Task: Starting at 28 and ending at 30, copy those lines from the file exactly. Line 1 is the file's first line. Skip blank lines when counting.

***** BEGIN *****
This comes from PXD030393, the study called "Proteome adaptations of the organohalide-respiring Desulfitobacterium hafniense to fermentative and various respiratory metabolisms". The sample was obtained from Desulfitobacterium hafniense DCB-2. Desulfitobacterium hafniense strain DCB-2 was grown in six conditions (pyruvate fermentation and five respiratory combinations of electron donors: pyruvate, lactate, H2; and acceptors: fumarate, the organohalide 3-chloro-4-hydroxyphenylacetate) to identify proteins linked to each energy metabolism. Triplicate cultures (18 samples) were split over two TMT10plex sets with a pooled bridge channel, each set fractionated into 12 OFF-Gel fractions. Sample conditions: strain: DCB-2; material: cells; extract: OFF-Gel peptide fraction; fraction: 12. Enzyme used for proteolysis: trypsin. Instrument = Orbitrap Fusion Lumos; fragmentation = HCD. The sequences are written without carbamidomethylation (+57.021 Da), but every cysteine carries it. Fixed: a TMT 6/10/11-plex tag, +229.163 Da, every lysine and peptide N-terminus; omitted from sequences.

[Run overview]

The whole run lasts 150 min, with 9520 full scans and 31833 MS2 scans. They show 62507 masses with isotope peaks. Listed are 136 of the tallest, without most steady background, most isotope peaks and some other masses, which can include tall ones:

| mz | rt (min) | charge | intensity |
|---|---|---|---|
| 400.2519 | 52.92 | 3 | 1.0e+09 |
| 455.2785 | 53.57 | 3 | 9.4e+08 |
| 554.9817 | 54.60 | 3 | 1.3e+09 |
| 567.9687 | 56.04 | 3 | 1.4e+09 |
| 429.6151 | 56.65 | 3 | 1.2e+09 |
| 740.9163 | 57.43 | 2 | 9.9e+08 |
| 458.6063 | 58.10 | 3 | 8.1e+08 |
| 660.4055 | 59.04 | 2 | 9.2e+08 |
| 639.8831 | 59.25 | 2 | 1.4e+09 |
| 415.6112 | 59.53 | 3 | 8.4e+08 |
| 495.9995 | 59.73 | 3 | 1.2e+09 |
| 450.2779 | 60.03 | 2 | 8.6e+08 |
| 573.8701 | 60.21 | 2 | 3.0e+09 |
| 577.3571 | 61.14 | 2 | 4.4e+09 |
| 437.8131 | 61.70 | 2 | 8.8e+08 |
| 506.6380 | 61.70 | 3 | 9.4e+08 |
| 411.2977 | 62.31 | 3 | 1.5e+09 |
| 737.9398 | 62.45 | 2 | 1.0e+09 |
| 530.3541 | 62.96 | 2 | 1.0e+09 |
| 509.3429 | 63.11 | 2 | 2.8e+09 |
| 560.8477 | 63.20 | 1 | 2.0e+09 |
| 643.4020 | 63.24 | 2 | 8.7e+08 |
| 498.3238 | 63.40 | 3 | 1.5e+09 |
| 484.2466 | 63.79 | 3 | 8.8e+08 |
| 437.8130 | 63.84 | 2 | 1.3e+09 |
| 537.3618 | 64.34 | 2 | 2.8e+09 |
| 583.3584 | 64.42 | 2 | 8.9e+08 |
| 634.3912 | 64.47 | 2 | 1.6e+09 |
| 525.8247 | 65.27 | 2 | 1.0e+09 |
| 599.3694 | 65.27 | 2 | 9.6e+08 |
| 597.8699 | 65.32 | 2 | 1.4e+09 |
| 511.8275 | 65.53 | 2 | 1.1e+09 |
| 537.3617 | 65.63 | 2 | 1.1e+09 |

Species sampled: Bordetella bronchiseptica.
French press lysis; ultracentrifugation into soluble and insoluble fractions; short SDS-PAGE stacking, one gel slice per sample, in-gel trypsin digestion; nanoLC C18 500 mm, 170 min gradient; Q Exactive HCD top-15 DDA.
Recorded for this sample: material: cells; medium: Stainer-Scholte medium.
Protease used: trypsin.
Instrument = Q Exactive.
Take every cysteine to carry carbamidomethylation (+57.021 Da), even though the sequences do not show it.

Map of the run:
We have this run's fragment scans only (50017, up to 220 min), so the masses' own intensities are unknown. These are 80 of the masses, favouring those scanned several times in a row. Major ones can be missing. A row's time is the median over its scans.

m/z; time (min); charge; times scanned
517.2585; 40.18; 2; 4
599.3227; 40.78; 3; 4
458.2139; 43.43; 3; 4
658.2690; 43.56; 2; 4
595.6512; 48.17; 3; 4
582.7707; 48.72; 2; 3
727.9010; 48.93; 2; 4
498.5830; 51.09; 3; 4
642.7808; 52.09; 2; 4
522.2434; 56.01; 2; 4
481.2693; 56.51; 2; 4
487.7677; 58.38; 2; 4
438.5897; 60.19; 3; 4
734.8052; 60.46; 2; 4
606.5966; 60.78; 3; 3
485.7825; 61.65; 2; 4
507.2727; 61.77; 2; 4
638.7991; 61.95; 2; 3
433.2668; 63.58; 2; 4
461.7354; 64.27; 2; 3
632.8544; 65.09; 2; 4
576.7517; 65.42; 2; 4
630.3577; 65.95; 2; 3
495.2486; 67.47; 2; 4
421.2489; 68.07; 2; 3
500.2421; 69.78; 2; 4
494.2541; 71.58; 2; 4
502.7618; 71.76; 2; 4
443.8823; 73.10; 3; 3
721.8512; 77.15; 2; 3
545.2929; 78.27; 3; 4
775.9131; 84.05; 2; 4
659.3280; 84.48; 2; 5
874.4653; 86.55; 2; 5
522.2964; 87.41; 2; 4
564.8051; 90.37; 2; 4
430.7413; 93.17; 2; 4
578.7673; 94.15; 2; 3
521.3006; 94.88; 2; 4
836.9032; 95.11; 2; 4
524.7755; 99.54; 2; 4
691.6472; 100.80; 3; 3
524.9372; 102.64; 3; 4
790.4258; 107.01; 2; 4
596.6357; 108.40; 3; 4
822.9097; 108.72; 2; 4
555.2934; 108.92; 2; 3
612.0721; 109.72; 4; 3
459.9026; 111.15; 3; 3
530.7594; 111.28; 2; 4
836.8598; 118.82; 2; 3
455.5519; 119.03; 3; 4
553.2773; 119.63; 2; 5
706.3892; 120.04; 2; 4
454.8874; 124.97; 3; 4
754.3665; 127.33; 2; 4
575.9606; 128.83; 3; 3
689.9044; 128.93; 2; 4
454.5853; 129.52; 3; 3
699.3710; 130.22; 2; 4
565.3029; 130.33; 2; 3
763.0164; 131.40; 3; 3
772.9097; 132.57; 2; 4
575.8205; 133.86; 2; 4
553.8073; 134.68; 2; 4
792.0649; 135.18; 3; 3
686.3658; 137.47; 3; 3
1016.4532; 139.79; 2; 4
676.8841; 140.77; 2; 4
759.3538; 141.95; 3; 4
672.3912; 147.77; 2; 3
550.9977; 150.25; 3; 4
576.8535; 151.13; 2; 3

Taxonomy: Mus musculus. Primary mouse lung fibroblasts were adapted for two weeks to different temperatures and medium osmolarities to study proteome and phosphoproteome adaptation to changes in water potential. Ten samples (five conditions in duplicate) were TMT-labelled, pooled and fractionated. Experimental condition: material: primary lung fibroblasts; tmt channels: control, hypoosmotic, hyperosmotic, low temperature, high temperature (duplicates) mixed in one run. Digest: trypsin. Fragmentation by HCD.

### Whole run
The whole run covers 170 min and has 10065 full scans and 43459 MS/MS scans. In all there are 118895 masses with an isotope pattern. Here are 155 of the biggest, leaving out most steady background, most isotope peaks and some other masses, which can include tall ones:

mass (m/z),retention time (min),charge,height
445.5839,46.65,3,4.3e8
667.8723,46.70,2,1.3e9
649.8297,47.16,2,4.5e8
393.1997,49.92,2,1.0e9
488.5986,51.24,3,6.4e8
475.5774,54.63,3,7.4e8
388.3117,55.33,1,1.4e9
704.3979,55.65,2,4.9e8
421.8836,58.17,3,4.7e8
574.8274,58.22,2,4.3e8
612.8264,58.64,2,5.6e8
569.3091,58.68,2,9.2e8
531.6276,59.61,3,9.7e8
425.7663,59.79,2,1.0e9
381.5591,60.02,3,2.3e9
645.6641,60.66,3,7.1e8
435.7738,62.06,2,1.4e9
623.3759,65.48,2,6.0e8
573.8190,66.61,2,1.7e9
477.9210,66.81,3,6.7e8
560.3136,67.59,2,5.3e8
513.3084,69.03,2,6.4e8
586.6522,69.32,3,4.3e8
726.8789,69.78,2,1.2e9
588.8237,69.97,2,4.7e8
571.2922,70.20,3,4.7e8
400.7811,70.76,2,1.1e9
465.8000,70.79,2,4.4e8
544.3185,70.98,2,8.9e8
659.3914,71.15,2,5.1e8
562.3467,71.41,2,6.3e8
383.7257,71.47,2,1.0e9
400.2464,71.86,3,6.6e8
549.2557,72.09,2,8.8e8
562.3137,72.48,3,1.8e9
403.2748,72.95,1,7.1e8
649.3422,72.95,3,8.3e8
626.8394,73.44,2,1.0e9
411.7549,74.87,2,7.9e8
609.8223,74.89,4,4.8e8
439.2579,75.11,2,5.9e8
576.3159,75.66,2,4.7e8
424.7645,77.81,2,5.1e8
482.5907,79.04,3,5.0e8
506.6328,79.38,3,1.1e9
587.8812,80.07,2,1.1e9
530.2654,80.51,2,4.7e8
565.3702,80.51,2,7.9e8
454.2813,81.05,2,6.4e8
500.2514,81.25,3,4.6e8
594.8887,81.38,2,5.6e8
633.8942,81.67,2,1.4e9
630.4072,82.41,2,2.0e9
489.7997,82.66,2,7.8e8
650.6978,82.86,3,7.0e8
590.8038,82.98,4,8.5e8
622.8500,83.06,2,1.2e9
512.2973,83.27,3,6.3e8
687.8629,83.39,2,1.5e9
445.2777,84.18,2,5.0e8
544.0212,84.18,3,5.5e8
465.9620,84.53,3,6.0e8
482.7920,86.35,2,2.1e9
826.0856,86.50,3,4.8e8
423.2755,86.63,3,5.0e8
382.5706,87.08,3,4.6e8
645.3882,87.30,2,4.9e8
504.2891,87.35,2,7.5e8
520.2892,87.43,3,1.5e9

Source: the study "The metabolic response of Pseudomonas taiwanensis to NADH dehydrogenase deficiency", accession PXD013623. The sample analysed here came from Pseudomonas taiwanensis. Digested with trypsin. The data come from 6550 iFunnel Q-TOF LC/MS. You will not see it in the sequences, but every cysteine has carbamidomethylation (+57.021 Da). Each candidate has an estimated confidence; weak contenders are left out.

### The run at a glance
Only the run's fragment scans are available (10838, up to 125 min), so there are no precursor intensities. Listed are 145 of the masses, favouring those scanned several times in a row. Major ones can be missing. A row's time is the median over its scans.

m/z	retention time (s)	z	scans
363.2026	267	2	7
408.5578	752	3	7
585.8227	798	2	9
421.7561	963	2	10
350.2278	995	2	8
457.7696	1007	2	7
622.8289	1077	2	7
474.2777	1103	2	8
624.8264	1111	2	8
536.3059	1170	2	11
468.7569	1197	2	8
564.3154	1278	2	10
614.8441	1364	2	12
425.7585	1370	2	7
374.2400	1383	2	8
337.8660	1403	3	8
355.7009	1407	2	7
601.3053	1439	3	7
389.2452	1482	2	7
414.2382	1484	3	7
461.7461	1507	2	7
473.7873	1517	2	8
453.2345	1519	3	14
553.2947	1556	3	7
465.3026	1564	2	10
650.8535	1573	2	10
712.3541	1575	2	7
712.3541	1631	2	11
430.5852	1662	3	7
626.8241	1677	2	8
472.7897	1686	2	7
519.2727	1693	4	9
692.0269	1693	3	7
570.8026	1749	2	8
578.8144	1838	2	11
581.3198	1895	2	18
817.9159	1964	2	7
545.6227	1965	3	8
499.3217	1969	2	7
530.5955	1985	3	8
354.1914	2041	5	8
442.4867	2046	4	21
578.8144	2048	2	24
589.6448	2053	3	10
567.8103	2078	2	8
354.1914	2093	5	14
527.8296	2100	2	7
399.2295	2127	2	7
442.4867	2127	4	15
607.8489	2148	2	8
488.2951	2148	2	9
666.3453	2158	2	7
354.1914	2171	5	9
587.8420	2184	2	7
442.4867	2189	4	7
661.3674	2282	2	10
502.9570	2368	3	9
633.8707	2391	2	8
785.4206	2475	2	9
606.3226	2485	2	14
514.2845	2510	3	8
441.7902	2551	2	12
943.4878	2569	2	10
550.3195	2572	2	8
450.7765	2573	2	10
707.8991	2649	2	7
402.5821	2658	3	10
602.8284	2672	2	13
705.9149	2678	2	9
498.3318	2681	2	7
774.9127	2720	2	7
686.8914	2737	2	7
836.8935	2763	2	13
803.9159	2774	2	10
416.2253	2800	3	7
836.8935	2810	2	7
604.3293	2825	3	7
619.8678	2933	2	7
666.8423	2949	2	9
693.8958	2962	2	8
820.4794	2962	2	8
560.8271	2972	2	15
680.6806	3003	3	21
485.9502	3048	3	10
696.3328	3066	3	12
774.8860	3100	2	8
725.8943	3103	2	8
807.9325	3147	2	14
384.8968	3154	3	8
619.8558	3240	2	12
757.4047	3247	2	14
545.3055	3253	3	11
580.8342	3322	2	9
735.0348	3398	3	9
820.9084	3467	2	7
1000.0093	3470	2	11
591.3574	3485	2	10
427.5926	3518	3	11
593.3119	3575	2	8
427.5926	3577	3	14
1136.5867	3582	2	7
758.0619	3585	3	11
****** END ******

| 498.3238 | 63.40 | 3 | 1.5e+09 |
| 484.2466 | 63.79 | 3 | 8.8e+08 |
| 437.8130 | 63.84 | 2 | 1.3e+09 |